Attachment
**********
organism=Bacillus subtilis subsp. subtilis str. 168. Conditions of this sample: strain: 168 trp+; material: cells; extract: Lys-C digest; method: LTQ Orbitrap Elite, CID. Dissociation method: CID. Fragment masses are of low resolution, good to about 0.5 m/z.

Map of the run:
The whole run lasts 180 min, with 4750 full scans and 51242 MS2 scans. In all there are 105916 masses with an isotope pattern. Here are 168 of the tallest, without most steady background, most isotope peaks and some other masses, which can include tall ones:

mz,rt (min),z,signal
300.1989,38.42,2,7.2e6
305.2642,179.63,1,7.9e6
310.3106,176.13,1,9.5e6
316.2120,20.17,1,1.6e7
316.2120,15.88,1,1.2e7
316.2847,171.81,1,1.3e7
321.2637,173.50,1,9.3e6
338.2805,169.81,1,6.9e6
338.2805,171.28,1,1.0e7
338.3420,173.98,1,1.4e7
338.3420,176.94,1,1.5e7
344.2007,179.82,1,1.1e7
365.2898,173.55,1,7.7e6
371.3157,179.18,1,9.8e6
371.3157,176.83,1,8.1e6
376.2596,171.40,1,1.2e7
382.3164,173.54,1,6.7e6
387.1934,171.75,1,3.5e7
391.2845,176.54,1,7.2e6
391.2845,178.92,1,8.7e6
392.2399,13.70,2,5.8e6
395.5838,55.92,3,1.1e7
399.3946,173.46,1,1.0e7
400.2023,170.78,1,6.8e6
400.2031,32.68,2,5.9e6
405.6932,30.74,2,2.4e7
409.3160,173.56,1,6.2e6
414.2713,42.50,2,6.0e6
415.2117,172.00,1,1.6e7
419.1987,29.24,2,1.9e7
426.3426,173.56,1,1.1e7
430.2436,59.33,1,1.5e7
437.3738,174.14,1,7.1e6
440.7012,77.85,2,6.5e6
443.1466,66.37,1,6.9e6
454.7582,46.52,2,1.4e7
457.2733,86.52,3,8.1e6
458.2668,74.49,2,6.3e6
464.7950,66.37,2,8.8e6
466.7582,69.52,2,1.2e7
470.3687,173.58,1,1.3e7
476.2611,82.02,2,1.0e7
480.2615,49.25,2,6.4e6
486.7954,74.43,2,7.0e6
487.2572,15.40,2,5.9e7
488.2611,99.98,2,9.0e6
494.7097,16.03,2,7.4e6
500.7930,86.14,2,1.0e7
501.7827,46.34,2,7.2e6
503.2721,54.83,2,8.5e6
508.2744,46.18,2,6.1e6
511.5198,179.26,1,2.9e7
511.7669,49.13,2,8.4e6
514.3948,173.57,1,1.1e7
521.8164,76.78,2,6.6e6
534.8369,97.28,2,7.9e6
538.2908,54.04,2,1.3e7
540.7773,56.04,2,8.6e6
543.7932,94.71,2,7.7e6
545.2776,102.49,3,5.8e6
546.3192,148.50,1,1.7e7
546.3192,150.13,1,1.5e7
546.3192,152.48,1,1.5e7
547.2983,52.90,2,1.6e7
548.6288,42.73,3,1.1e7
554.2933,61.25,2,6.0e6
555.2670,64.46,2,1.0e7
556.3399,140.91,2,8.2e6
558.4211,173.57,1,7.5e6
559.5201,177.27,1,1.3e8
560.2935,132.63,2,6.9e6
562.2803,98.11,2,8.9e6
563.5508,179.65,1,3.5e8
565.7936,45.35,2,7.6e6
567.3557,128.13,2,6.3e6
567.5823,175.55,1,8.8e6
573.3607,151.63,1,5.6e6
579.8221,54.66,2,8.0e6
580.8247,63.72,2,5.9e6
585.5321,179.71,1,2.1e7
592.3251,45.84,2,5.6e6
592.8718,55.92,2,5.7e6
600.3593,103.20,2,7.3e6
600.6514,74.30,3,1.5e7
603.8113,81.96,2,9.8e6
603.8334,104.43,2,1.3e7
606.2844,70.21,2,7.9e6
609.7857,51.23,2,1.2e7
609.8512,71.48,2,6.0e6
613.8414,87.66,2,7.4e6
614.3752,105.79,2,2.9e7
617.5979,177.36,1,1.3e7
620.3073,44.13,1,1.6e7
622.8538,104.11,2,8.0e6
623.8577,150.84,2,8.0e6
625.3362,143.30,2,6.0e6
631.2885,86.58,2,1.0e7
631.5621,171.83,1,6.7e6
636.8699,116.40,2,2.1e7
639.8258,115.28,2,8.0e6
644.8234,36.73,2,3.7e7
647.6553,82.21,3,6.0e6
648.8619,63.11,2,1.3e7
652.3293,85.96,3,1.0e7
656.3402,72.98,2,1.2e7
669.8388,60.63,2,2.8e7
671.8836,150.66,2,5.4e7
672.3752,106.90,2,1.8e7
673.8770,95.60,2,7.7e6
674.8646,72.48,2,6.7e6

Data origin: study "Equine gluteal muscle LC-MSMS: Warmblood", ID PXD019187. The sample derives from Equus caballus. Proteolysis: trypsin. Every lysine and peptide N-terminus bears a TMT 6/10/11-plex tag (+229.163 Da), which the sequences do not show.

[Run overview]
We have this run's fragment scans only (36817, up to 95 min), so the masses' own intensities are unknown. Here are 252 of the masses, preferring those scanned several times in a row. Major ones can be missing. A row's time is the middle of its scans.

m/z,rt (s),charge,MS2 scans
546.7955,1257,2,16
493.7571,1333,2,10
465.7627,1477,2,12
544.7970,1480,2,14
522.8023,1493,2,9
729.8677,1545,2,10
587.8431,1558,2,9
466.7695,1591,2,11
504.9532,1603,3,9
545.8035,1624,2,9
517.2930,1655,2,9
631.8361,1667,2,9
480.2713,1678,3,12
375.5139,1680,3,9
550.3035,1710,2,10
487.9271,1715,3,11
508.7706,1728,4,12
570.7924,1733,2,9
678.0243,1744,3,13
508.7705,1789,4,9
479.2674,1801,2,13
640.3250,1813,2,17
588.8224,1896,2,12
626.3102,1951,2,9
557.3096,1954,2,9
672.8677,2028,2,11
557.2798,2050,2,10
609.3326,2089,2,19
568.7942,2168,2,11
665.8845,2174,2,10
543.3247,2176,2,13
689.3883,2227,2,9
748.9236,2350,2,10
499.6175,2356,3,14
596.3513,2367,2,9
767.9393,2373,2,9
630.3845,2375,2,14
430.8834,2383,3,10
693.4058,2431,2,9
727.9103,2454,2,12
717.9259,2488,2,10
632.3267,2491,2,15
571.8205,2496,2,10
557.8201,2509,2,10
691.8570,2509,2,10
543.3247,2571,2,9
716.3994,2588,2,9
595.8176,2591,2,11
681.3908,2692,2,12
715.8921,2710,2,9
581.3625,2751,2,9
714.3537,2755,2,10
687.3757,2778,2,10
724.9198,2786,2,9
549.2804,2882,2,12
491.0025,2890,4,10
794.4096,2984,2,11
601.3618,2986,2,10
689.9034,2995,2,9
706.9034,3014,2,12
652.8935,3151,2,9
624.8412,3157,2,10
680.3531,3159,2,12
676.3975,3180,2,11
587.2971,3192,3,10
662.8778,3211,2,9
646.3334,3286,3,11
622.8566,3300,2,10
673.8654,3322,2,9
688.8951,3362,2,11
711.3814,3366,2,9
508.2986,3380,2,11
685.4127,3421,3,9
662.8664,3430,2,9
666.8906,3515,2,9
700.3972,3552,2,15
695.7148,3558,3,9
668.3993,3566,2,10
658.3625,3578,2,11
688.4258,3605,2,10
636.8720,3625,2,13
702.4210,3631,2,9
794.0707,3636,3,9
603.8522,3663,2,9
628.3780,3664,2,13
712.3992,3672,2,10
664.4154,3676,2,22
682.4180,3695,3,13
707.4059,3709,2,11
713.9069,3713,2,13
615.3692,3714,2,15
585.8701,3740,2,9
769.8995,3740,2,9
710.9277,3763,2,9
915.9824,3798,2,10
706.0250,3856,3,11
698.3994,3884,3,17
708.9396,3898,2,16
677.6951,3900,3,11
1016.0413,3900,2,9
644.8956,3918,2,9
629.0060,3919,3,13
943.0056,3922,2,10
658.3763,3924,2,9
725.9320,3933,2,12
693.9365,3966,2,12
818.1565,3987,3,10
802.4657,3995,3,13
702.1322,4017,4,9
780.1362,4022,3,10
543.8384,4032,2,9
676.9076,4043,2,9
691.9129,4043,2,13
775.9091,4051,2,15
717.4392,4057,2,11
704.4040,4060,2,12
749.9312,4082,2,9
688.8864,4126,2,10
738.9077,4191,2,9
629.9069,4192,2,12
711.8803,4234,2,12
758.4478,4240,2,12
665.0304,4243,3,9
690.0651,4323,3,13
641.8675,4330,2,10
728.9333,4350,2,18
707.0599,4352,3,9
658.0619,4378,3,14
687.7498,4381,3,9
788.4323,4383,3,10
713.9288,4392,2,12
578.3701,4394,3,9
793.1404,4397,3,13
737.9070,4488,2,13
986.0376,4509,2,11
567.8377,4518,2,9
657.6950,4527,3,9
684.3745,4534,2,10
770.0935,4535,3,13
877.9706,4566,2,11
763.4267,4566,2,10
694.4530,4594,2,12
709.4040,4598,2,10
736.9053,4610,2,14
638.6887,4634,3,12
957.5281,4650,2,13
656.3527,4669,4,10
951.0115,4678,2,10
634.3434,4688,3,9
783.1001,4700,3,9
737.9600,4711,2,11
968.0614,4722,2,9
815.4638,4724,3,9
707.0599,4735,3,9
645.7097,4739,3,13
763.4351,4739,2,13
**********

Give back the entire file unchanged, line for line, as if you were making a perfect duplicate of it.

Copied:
organism=Bacillus subtilis subsp. subtilis str. 168. Conditions of this sample: strain: 168 trp+; material: cells; extract: Lys-C digest; method: LTQ Orbitrap Elite, CID. Dissociation method: CID. Fragment masses are of low resolution, good to about 0.5 m/z.

Map of the run:
The whole run lasts 180 min, with 4750 full scans and 51242 MS2 scans. In all there are 105916 masses with an isotope pattern. Here are 168 of the tallest, without most steady background, most isotope peaks and some other masses, which can include tall ones:

mz,rt (min),z,signal
300.1989,38.42,2,7.2e6
305.2642,179.63,1,7.9e6
310.3106,176.13,1,9.5e6
316.2120,20.17,1,1.6e7
316.2120,15.88,1,1.2e7
316.2847,171.81,1,1.3e7
321.2637,173.50,1,9.3e6
338.2805,169.81,1,6.9e6
338.2805,171.28,1,1.0e7
338.3420,173.98,1,1.4e7
338.3420,176.94,1,1.5e7
344.2007,179.82,1,1.1e7
365.2898,173.55,1,7.7e6
371.3157,179.18,1,9.8e6
371.3157,176.83,1,8.1e6
376.2596,171.40,1,1.2e7
382.3164,173.54,1,6.7e6
387.1934,171.75,1,3.5e7
391.2845,176.54,1,7.2e6
391.2845,178.92,1,8.7e6
392.2399,13.70,2,5.8e6
395.5838,55.92,3,1.1e7
399.3946,173.46,1,1.0e7
400.2023,170.78,1,6.8e6
400.2031,32.68,2,5.9e6
405.6932,30.74,2,2.4e7
409.3160,173.56,1,6.2e6
414.2713,42.50,2,6.0e6
415.2117,172.00,1,1.6e7
419.1987,29.24,2,1.9e7
426.3426,173.56,1,1.1e7
430.2436,59.33,1,1.5e7
437.3738,174.14,1,7.1e6
440.7012,77.85,2,6.5e6
443.1466,66.37,1,6.9e6
454.7582,46.52,2,1.4e7
457.2733,86.52,3,8.1e6
458.2668,74.49,2,6.3e6
464.7950,66.37,2,8.8e6
466.7582,69.52,2,1.2e7
470.3687,173.58,1,1.3e7
476.2611,82.02,2,1.0e7
480.2615,49.25,2,6.4e6
486.7954,74.43,2,7.0e6
487.2572,15.40,2,5.9e7
488.2611,99.98,2,9.0e6
494.7097,16.03,2,7.4e6
500.7930,86.14,2,1.0e7
501.7827,46.34,2,7.2e6
503.2721,54.83,2,8.5e6
508.2744,46.18,2,6.1e6
511.5198,179.26,1,2.9e7
511.7669,49.13,2,8.4e6
514.3948,173.57,1,1.1e7
521.8164,76.78,2,6.6e6
534.8369,97.28,2,7.9e6
538.2908,54.04,2,1.3e7
540.7773,56.04,2,8.6e6
543.7932,94.71,2,7.7e6
545.2776,102.49,3,5.8e6
546.3192,148.50,1,1.7e7
546.3192,150.13,1,1.5e7
546.3192,152.48,1,1.5e7
547.2983,52.90,2,1.6e7
548.6288,42.73,3,1.1e7
554.2933,61.25,2,6.0e6
555.2670,64.46,2,1.0e7
556.3399,140.91,2,8.2e6
558.4211,173.57,1,7.5e6
559.5201,177.27,1,1.3e8
560.2935,132.63,2,6.9e6
562.2803,98.11,2,8.9e6
563.5508,179.65,1,3.5e8
565.7936,45.35,2,7.6e6
567.3557,128.13,2,6.3e6
567.5823,175.55,1,8.8e6
573.3607,151.63,1,5.6e6
579.8221,54.66,2,8.0e6
580.8247,63.72,2,5.9e6
585.5321,179.71,1,2.1e7
592.3251,45.84,2,5.6e6
592.8718,55.92,2,5.7e6
600.3593,103.20,2,7.3e6
600.6514,74.30,3,1.5e7
603.8113,81.96,2,9.8e6
603.8334,104.43,2,1.3e7
606.2844,70.21,2,7.9e6
609.7857,51.23,2,1.2e7
609.8512,71.48,2,6.0e6
613.8414,87.66,2,7.4e6
614.3752,105.79,2,2.9e7
617.5979,177.36,1,1.3e7
620.3073,44.13,1,1.6e7
622.8538,104.11,2,8.0e6
623.8577,150.84,2,8.0e6
625.3362,143.30,2,6.0e6
631.2885,86.58,2,1.0e7
631.5621,171.83,1,6.7e6
636.8699,116.40,2,2.1e7
639.8258,115.28,2,8.0e6
644.8234,36.73,2,3.7e7
647.6553,82.21,3,6.0e6
648.8619,63.11,2,1.3e7
652.3293,85.96,3,1.0e7
656.3402,72.98,2,1.2e7
669.8388,60.63,2,2.8e7
671.8836,150.66,2,5.4e7
672.3752,106.90,2,1.8e7
673.8770,95.60,2,7.7e6
674.8646,72.48,2,6.7e6

Data origin: study "Equine gluteal muscle LC-MSMS: Warmblood", ID PXD019187. The sample derives from Equus caballus. Proteolysis: trypsin. Every lysine and peptide N-terminus bears a TMT 6/10/11-plex tag (+229.163 Da), which the sequences do not show.

[Run overview]
We have this run's fragment scans only (36817, up to 95 min), so the masses' own intensities are unknown. Here are 252 of the masses, preferring those scanned several times in a row. Major ones can be missing. A row's time is the middle of its scans.

m/z,rt (s),charge,MS2 scans
546.7955,1257,2,16
493.7571,1333,2,10
465.7627,1477,2,12
544.7970,1480,2,14
522.8023,1493,2,9
729.8677,1545,2,10
587.8431,1558,2,9
466.7695,1591,2,11
504.9532,1603,3,9
545.8035,1624,2,9
517.2930,1655,2,9
631.8361,1667,2,9
480.2713,1678,3,12
375.5139,1680,3,9
550.3035,1710,2,10
487.9271,1715,3,11
508.7706,1728,4,12
570.7924,1733,2,9
678.0243,1744,3,13
508.7705,1789,4,9
479.2674,1801,2,13
640.3250,1813,2,17
588.8224,1896,2,12
626.3102,1951,2,9
557.3096,1954,2,9
672.8677,2028,2,11
557.2798,2050,2,10
609.3326,2089,2,19
568.7942,2168,2,11
665.8845,2174,2,10
543.3247,2176,2,13
689.3883,2227,2,9
748.9236,2350,2,10
499.6175,2356,3,14
596.3513,2367,2,9
767.9393,2373,2,9
630.3845,2375,2,14
430.8834,2383,3,10
693.4058,2431,2,9
727.9103,2454,2,12
717.9259,2488,2,10
632.3267,2491,2,15
571.8205,2496,2,10
557.8201,2509,2,10
691.8570,2509,2,10
543.3247,2571,2,9
716.3994,2588,2,9
595.8176,2591,2,11
681.3908,2692,2,12
715.8921,2710,2,9
581.3625,2751,2,9
714.3537,2755,2,10
687.3757,2778,2,10
724.9198,2786,2,9
549.2804,2882,2,12
491.0025,2890,4,10
794.4096,2984,2,11
601.3618,2986,2,10
689.9034,2995,2,9
706.9034,3014,2,12
652.8935,3151,2,9
624.8412,3157,2,10
680.3531,3159,2,12
676.3975,3180,2,11
587.2971,3192,3,10
662.8778,3211,2,9
646.3334,3286,3,11
622.8566,3300,2,10
673.8654,3322,2,9
688.8951,3362,2,11
711.3814,3366,2,9
508.2986,3380,2,11
685.4127,3421,3,9
662.8664,3430,2,9
666.8906,3515,2,9
700.3972,3552,2,15
695.7148,3558,3,9
668.3993,3566,2,10
658.3625,3578,2,11
688.4258,3605,2,10
636.8720,3625,2,13
702.4210,3631,2,9
794.0707,3636,3,9
603.8522,3663,2,9
628.3780,3664,2,13
712.3992,3672,2,10
664.4154,3676,2,22
682.4180,3695,3,13
707.4059,3709,2,11
713.9069,3713,2,13
615.3692,3714,2,15
585.8701,3740,2,9
769.8995,3740,2,9
710.9277,3763,2,9
915.9824,3798,2,10
706.0250,3856,3,11
698.3994,3884,3,17
708.9396,3898,2,16
677.6951,3900,3,11
1016.0413,3900,2,9
644.8956,3918,2,9
629.0060,3919,3,13
943.0056,3922,2,10
658.3763,3924,2,9
725.9320,3933,2,12
693.9365,3966,2,12
818.1565,3987,3,10
802.4657,3995,3,13
702.1322,4017,4,9
780.1362,4022,3,10
543.8384,4032,2,9
676.9076,4043,2,9
691.9129,4043,2,13
775.9091,4051,2,15
717.4392,4057,2,11
704.4040,4060,2,12
749.9312,4082,2,9
688.8864,4126,2,10
738.9077,4191,2,9
629.9069,4192,2,12
711.8803,4234,2,12
758.4478,4240,2,12
665.0304,4243,3,9
690.0651,4323,3,13
641.8675,4330,2,10
728.9333,4350,2,18
707.0599,4352,3,9
658.0619,4378,3,14
687.7498,4381,3,9
788.4323,4383,3,10
713.9288,4392,2,12
578.3701,4394,3,9
793.1404,4397,3,13
737.9070,4488,2,13
986.0376,4509,2,11
567.8377,4518,2,9
657.6950,4527,3,9
684.3745,4534,2,10
770.0935,4535,3,13
877.9706,4566,2,11
763.4267,4566,2,10
694.4530,4594,2,12
709.4040,4598,2,10
736.9053,4610,2,14
638.6887,4634,3,12
957.5281,4650,2,13
656.3527,4669,4,10
951.0115,4678,2,10
634.3434,4688,3,9
783.1001,4700,3,9
737.9600,4711,2,11
968.0614,4722,2,9
815.4638,4724,3,9
707.0599,4735,3,9
645.7097,4739,3,13
763.4351,4739,2,13